If ever there was a medium so dedicated to confounding its dedicated fanbase and actively pushing back against those who didn't choose to invest their time in the previous nine episodes, it's Kingdom Hearts III Re Mind. The one and only piece of major DLC in the base game is probably the least accessible expansion of the PlayStation 4 generation - arriving a year after the title's highly anticipated release and immersing you deep in the depths with new lore, storytelling footage, and more. story and a long, long list of characters to catch up on. It's not necessarily bad downloadable content, but it's designed entirely for the most hardcore Kingdom Hearts fans.
Re Mind is a installment of DLC that abandons the Disney in its entirety, instead focusing on the events leading up to the original game's ending and telling the story of what happens directly after. It's something only for the most dedicated followers, proven by the structure it takes.
While Kingdom Hearts III let you explore outlandish Disney worlds filled with classic characters and memorable locations, Re Mind is essentially a boss rush. A handful of short game stretches allow you to delve into some of the later areas of the base game, but they feel like nothing more than a vehicle for the next boss fight. The vast majority of the four hours of gameplay will be spent battling some of Organization XIII's deadliest members.
It's certainly not pressure either. Each encounter is going to test your combat abilities to the limit, to the point that those who just managed to sneak through the base campaign without too much grinding are going to have to level up Sora quite significantly. It's easy to see how these do or die fights could quickly give way to frustration and that's before you've even set foot in the Limit Cut chapter. A second episode unlocks after the conclusion of Kairi's story - which features some of the most ridiculously difficult boss fights we've ever encountered.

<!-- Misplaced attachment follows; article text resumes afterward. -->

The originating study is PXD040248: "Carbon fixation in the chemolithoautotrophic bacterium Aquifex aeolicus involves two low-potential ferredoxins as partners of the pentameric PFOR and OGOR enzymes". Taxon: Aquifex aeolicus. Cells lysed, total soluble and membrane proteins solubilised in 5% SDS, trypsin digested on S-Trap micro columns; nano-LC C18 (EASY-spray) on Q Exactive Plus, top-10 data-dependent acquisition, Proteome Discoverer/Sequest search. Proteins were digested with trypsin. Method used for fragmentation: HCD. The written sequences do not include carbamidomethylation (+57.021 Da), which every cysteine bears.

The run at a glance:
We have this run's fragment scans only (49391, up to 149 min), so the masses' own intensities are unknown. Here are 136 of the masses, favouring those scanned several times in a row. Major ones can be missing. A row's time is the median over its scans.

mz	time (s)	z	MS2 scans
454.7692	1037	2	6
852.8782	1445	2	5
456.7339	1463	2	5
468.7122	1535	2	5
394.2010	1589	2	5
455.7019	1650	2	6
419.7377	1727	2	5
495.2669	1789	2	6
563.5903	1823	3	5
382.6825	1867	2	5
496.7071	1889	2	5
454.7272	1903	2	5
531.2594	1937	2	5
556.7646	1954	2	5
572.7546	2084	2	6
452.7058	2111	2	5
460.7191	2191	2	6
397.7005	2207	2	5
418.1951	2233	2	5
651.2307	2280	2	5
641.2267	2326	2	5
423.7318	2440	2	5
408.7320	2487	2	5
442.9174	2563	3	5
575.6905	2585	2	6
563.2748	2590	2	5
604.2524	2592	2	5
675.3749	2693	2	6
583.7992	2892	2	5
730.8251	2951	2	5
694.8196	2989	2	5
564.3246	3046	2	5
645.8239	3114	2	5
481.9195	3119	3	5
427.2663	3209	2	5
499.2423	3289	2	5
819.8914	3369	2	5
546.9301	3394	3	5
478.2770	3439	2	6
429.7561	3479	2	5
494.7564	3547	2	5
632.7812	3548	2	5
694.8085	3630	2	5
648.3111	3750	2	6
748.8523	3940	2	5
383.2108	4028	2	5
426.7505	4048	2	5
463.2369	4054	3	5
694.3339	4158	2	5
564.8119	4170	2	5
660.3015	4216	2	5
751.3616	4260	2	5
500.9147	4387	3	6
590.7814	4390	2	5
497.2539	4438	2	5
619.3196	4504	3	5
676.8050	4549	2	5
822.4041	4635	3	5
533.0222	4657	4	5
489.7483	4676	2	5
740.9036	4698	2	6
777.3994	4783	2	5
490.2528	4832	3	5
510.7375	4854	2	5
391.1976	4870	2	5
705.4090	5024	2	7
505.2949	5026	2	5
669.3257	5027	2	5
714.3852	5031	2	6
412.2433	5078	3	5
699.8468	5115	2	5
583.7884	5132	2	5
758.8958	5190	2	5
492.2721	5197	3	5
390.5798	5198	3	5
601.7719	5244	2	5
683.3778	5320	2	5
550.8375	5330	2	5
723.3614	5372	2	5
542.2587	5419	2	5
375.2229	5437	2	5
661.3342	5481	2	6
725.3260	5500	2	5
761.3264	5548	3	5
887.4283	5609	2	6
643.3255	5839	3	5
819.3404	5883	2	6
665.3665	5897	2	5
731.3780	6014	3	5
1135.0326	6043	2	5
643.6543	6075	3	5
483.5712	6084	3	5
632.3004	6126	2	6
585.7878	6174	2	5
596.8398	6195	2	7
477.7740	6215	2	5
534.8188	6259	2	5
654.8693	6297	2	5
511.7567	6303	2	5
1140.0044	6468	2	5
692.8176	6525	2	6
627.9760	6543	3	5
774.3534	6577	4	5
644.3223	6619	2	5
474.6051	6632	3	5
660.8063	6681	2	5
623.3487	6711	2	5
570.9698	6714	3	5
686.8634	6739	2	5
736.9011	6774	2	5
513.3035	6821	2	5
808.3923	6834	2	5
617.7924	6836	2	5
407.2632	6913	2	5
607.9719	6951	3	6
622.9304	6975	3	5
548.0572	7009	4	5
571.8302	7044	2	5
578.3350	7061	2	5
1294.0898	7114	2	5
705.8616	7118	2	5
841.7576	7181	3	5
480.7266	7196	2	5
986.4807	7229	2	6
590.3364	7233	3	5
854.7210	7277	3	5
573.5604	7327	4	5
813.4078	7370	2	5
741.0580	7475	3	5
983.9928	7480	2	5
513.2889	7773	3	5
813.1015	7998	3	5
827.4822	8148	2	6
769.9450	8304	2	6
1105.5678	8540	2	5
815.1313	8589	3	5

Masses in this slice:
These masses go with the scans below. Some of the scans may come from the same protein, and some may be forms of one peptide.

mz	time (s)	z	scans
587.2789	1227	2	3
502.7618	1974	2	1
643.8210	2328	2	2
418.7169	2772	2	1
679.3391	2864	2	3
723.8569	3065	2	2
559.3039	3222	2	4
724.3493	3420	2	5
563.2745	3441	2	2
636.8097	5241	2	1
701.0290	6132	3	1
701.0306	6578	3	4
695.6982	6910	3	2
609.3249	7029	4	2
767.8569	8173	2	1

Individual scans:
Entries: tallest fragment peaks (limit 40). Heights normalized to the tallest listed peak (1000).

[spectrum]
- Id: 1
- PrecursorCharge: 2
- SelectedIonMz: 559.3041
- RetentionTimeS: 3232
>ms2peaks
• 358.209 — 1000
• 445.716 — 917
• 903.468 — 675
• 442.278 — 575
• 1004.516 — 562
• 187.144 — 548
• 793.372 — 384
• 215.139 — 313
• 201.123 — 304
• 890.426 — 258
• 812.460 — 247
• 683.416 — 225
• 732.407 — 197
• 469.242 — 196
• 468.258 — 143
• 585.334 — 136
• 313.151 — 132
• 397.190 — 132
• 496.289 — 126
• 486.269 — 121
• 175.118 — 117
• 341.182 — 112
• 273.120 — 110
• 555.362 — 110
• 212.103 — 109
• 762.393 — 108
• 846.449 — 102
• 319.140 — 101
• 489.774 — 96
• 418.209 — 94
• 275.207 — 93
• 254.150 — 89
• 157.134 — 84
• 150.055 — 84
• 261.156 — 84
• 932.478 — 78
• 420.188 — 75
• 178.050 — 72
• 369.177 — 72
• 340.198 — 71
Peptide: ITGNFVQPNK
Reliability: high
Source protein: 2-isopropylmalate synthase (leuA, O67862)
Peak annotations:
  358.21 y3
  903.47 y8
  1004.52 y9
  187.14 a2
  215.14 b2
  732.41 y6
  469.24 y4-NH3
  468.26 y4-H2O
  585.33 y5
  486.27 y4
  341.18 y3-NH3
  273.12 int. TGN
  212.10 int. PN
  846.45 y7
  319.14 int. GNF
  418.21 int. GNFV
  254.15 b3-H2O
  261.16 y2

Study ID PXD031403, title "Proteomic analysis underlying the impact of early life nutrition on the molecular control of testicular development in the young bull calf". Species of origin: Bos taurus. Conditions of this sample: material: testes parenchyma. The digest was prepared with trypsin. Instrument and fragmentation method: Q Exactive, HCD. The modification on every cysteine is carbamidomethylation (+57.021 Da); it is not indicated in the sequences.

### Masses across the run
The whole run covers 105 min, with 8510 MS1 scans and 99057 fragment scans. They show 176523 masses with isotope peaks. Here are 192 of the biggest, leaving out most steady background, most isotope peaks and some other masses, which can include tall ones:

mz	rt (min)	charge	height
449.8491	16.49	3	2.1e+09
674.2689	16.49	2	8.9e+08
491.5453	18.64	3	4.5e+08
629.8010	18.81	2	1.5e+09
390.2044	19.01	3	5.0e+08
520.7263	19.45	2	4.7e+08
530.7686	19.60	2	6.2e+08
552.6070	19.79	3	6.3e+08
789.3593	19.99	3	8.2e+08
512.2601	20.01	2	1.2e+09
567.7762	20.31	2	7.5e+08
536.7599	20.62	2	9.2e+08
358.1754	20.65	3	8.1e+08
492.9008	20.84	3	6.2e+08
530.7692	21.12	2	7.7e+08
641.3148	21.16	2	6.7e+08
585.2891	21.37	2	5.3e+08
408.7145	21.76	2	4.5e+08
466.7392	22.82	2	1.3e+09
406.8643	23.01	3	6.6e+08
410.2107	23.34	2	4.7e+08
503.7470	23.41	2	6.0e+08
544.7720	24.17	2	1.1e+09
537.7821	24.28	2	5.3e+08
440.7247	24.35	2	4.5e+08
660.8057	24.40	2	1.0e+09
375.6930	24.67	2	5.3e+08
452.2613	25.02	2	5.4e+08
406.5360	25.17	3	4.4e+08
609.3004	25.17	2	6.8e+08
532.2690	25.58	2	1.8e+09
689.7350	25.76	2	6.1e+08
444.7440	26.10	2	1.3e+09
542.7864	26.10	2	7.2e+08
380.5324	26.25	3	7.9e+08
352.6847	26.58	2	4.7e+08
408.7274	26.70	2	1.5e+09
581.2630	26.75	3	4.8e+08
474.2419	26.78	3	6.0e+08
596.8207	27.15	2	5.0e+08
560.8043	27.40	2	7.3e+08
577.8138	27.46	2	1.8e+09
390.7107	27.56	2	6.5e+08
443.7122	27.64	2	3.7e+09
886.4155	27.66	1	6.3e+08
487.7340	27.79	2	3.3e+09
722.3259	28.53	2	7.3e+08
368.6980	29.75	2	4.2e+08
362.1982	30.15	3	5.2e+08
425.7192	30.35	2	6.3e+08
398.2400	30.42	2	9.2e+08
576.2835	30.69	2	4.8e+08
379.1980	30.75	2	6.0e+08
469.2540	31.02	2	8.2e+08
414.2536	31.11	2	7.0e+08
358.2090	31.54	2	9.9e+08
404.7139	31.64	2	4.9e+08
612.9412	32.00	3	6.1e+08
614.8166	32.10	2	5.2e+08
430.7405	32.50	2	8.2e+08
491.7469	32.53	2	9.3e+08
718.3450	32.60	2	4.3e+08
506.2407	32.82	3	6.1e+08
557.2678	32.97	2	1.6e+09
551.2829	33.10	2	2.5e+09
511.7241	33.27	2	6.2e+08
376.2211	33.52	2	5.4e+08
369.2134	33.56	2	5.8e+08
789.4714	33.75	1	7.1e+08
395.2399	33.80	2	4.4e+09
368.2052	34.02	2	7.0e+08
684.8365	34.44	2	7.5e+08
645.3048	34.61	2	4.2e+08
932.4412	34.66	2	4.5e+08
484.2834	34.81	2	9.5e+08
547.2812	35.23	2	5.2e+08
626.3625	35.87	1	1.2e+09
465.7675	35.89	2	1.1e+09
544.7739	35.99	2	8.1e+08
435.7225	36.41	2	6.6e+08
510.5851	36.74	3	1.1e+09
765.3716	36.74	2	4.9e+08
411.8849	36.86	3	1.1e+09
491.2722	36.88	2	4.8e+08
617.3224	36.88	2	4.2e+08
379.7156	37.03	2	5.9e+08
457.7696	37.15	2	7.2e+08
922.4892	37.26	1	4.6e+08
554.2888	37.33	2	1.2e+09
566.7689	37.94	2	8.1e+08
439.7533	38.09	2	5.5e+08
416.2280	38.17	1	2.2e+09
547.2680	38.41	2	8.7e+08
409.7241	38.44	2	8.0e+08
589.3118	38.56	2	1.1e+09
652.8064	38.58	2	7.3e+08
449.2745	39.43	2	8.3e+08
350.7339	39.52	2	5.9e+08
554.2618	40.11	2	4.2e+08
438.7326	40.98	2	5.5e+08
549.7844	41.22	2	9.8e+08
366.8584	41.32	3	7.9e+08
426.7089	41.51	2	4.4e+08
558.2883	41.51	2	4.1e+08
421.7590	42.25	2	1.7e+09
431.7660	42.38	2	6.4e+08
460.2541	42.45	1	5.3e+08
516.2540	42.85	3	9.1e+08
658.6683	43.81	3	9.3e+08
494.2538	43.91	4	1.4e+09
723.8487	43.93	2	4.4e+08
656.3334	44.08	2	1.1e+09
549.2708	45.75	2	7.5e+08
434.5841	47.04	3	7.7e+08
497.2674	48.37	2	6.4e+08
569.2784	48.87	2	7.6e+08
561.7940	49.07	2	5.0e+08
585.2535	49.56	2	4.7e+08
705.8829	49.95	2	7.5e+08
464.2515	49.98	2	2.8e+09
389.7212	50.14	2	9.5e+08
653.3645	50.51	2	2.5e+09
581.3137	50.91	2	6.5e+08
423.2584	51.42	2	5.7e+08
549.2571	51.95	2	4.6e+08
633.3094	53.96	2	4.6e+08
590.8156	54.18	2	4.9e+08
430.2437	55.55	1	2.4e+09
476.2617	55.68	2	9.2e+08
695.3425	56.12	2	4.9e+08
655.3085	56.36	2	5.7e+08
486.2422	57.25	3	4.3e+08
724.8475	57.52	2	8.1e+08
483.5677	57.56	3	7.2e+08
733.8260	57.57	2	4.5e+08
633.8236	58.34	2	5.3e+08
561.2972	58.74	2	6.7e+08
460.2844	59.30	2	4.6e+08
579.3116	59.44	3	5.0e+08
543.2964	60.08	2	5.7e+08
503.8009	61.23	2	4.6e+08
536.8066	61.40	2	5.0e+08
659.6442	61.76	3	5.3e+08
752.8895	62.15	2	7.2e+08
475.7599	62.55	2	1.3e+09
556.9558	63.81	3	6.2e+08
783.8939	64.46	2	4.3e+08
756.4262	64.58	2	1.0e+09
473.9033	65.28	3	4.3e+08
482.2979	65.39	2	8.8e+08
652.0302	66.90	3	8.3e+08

Seriously, Square Enix made a choice here. One of the few criticisms of Kingdom Hearts III was that compared to the rest of the series, it's too easy. A Critical Mode update has fixed this post-launch somewhat, although the fights to be fought here are on a whole new level. Again, these are designed for the most hardcore gamers - those who know their Soras from their Roxas'. However, they deliver some seriously impressive kicks. From Keyblade Graveyard to Scala ad Caelum, Tetsuya Nomura and co are beyond reproach in scope and grandeur.
Even if you don't have a clue what's going on, Re Mind always gives you another excuse to enjoy its nice and enjoyable combat mechanics. Along with new moves and techniques, Sora is free to employ a full range of abilities to get one on Organization XIII - making for some of the most frantic and intense battles in the entire franchise.
And all of this can be yours for $30. That's a hefty asking price for what equates to around six hours of content across the two chapters, and it's likely going to put a lot of people off. Sure, there were a few minor additions to the original campaign alongside the addition of secret boss fights, but is that enough to justify half the cost of a normal AAA game? We're not so sure.
There are video games made for fans, and then there's Kingdom Hearts III Re Mind. The expansion is sure to satisfy die-hard fans as it explores what happens after the endgame events in the most convoluted way possible, leaving its casual audience behind in the process. This appears to be intentional, allowing fanatics to experience the challenging and culminating boss battles they've been waiting years for. It's ridiculously difficult to fully comprehend, charming in all the right ways, and fun to play in the moment - there's probably never going to be anything quite like Kingdom Hearts.
- DLC designed for fans
- Incredibly awesome boss battles
- More enjoyable and intense combat
- Casual gamers won't understand a thing
- High asking price
- Boss battles dominate gameplay
Not bad 6/10
Review of copy provided by Square Enix